jehoshaphat

2 Chronicles 19–20, Revelation 8, Zechariah 4, John 7

If you’re following the schedule, you should read these chapters today: 2 Chronicles 19–20, Revelation 8, Zechariah 4, John 7 Click on any of those references to see all the passages in one long page on BibleGateway. If you can’t do all the readings today, read 2 Chronicles 19-20.

We read yesterday about the foolish alliance that the godly king of Judah, Jehoshaphat, made with the ungodly king of Israel, Ahab. God saved Jehoshaphat even though he went into battle dressed like a target (see 18:29-31) and he caused Ahab to be killed even though he was trying to avoid detection (18:33-34). Here in chapter 19, a prophet named Jehu rebuked Jehoshaphat for his alliance with Ahab (vv. 1-2). Although “the wrath of the Lord” was on Jehoshaphat (v. 2b) he was still man who set his “heart on seeking God” (v. 3b). What were the evidences of that his heart was set on seeking God?

First, he turned others to seeking God. Chapter 19 verse 4 told us that he reached out to the people “from Beersheba to the hill country of Ephraim.” This is a large area around Jerusalem, where Jehoshaphat lived. Beersheba was far to the south of Jerusalem, encompassing all of Judah and Simeon as well as a number of Israel’s enemies. “The hill country of Ephraim” was the area due north of Jerusalem, including the tribes of Benjamin and Dan. These are areas that belonged to the Northern Kingdom of Israel but Jehoshaphat travelled around these places “and turned them back to the Lord, the God of their ancestors” (19:4b).

Second, he delegated justice to others but charged them to judge in the fear of God (19:5-11). One man cannot do all that needs to be done, but a godly leader both delegates the work and urges those responsible to do the work in a way that pleases God because they fear God.

Third, he trusted God to keep His covenant (20:6-7) and defend His people (20:1-13), looking to God in prayer for these promises. Because of his faith God answered his prayers and miraculously delivered Judah from their attackers (20:14-26).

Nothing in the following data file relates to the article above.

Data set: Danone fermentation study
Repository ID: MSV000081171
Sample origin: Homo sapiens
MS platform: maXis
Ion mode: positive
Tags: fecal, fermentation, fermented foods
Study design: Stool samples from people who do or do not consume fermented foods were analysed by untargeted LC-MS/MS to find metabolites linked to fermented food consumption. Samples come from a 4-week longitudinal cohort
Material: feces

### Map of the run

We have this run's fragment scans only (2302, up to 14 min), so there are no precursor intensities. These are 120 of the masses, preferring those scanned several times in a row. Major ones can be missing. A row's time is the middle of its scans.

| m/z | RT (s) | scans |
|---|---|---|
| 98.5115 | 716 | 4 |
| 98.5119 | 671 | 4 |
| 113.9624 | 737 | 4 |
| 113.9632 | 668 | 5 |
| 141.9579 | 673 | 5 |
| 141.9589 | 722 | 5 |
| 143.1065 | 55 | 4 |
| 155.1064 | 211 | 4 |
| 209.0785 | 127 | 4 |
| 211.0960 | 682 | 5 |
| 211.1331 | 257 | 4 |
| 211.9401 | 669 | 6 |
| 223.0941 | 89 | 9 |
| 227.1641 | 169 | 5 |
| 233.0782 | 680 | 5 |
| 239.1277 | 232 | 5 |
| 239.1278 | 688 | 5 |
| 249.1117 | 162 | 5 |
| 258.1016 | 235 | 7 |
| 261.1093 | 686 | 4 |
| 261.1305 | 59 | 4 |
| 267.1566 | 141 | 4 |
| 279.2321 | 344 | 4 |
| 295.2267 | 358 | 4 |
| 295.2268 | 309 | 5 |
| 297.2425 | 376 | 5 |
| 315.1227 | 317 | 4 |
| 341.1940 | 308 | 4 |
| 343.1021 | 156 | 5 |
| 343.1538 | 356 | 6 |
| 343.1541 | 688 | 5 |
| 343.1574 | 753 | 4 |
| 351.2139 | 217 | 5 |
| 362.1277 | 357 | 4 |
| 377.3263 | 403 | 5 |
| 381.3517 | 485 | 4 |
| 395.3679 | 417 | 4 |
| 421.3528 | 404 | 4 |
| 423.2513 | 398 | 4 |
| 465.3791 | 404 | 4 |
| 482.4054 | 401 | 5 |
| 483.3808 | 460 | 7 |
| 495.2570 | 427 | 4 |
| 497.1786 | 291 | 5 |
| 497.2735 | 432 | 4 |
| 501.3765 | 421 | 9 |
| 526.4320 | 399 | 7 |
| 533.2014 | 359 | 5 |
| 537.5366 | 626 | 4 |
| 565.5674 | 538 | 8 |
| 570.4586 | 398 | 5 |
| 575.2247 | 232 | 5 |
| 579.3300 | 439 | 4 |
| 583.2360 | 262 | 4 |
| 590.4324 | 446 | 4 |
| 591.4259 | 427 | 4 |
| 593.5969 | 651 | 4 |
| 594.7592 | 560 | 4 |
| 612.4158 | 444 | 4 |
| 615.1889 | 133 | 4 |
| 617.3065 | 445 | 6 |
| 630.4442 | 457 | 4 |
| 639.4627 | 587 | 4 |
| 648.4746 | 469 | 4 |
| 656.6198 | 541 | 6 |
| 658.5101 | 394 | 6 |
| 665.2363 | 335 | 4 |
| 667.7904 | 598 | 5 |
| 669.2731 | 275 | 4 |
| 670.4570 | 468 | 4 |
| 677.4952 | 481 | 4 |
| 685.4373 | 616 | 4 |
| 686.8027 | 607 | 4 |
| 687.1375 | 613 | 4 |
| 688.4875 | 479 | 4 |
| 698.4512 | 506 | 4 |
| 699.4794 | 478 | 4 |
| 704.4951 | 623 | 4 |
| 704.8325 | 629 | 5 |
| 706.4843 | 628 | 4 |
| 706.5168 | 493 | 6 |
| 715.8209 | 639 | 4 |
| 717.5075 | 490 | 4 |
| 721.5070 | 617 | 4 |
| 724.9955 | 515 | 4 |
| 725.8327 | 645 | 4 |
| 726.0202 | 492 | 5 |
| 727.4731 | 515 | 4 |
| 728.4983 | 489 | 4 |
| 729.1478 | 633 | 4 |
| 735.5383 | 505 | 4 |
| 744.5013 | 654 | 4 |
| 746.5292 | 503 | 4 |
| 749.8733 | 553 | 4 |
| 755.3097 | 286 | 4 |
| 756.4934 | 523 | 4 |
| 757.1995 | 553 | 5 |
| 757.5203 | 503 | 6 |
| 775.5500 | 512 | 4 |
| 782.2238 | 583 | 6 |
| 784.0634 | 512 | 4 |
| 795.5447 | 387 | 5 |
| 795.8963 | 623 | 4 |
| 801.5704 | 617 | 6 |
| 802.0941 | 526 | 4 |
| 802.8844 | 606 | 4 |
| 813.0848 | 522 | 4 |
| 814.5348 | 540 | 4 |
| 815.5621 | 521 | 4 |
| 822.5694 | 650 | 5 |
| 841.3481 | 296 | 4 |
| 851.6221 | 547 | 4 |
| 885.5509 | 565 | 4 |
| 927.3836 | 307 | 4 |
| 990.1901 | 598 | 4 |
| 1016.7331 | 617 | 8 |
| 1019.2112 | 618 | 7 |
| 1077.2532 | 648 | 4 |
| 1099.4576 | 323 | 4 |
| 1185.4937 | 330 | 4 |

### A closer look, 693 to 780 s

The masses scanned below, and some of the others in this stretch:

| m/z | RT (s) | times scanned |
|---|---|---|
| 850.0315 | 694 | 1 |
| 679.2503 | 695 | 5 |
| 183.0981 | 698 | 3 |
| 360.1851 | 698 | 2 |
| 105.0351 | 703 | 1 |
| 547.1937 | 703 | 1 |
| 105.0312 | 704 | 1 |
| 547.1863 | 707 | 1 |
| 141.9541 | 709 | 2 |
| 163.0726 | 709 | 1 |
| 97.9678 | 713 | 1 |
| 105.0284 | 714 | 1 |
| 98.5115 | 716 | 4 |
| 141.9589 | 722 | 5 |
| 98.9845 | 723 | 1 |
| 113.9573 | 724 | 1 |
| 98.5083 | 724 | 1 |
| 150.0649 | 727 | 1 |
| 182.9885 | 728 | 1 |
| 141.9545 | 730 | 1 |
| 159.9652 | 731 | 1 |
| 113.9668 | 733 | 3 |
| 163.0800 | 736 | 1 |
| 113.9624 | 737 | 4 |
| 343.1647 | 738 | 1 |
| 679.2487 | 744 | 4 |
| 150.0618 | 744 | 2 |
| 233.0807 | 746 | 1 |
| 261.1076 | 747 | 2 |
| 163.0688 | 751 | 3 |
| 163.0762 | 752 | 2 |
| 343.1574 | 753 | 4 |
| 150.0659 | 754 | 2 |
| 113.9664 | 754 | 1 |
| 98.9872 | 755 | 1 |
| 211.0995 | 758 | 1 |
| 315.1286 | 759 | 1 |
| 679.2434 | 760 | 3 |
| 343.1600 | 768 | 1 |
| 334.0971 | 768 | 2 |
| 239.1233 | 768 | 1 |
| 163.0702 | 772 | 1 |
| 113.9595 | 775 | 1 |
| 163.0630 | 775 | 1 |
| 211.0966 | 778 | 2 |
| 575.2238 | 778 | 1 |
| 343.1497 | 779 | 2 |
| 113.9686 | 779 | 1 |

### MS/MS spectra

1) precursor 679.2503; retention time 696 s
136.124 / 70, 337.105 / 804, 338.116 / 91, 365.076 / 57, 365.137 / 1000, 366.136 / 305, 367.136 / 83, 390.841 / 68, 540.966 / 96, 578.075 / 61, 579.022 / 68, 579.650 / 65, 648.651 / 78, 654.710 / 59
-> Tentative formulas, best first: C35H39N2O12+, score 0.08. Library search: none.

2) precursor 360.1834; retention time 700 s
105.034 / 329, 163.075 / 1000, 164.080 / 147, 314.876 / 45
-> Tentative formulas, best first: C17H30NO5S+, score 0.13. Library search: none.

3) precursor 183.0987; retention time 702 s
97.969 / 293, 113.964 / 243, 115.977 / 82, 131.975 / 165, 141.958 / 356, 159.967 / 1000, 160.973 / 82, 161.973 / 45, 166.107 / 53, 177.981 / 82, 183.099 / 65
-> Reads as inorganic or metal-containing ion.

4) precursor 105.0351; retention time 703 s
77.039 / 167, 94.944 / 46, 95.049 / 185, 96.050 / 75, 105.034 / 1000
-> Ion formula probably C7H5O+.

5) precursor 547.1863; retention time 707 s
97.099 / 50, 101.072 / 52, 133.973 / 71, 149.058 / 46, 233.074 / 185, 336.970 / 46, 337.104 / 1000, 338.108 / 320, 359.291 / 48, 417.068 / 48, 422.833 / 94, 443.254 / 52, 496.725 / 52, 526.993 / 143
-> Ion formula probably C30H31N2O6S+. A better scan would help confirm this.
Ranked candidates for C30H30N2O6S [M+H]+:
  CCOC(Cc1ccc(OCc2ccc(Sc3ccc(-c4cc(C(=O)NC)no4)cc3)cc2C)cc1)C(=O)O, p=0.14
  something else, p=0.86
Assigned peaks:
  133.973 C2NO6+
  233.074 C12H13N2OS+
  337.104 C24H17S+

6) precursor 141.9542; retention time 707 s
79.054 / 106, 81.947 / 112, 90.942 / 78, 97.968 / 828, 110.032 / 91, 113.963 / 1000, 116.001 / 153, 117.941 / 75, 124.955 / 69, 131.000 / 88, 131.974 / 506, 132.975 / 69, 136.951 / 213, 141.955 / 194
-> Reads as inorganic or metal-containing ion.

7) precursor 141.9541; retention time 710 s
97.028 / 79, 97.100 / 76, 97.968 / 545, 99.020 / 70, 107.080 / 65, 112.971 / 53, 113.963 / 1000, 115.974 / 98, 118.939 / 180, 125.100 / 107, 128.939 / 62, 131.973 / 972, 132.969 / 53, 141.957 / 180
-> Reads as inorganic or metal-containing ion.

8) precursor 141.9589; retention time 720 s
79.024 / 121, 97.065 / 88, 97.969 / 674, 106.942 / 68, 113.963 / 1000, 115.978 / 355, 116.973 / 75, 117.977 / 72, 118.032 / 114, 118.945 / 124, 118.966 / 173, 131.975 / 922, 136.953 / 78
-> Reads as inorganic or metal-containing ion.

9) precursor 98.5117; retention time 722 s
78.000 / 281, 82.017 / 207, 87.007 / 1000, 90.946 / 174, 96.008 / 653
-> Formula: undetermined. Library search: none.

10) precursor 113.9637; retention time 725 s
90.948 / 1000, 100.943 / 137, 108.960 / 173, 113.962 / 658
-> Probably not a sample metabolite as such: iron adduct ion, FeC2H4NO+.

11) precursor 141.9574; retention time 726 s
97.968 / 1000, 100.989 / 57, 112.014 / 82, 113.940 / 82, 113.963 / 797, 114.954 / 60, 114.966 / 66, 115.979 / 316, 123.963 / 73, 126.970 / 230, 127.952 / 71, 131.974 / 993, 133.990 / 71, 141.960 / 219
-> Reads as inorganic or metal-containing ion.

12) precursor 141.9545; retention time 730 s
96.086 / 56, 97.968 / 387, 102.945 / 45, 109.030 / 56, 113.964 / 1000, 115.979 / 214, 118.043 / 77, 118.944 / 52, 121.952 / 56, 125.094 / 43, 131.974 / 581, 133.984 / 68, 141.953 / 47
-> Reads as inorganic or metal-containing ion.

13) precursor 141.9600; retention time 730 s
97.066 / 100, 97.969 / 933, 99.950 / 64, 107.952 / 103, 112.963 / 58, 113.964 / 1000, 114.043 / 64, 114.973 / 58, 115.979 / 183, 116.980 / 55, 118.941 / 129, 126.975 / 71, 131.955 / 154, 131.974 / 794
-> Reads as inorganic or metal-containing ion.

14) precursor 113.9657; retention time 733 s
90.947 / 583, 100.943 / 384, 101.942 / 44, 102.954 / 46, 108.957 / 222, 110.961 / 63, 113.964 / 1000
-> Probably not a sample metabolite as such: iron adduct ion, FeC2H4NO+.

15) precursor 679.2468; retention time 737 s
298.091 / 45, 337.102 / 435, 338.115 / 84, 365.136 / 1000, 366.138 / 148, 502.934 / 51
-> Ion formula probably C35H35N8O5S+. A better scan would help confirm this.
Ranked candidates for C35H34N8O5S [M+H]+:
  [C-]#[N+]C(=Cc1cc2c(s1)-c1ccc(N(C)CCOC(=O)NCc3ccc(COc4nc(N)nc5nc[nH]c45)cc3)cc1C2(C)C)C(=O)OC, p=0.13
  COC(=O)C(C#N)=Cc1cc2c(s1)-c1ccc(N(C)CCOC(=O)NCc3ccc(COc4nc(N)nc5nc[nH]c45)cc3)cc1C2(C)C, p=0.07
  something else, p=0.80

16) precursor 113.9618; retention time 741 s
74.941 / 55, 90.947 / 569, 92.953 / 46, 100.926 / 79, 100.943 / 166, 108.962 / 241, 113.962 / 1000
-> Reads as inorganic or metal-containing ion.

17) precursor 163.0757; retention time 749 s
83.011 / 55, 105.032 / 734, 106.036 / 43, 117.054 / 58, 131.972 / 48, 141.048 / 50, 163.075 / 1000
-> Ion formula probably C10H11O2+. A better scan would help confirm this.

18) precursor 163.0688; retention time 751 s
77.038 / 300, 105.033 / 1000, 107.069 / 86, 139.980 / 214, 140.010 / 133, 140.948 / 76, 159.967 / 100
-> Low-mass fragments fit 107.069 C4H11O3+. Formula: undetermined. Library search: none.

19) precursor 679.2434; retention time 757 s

Fourth, he gave thanks and praise to God in worship when God delivered Judah from her enemies (20:27-28).

Jehoshaphat did some really stupid things (see 18:29-32 again. Sheesh). His obedience was imperfect (20:33) and failed to learn his lesson at times (20:35-36). God even disciplined him for some of these things (20:37). But because his heart was set on seeking God (19:3), God was merciful to him when he disciplined him and God blessed the areas where he was wise and faithful to the Lord.

Isn’t that encouraging? Even though he messed up a lot, his efforts to do right were blessed and praised by God because they came from a sincere heart of obedience. I hope this gives you some comfort and encouragement to keep seeking the Lord and striving to do what’s right. I hope it helps you not to be discouraged when the Lord’s discipline comes into your life but to keep seeking him for as long as you live.

Now for your thoughts: What stood out in your Bible reading for today? What questions do you have about what you read? What are your thoughts about what I wrote above? Post them in the comments below or on our Facebook page. And, feel free to answer and interact with the questions and comments of others. Have a great day; we’ll talk scripture again tomorrow.

1 Kings 22, 1 Thessalonians 5, Daniel 4, Ps 108–109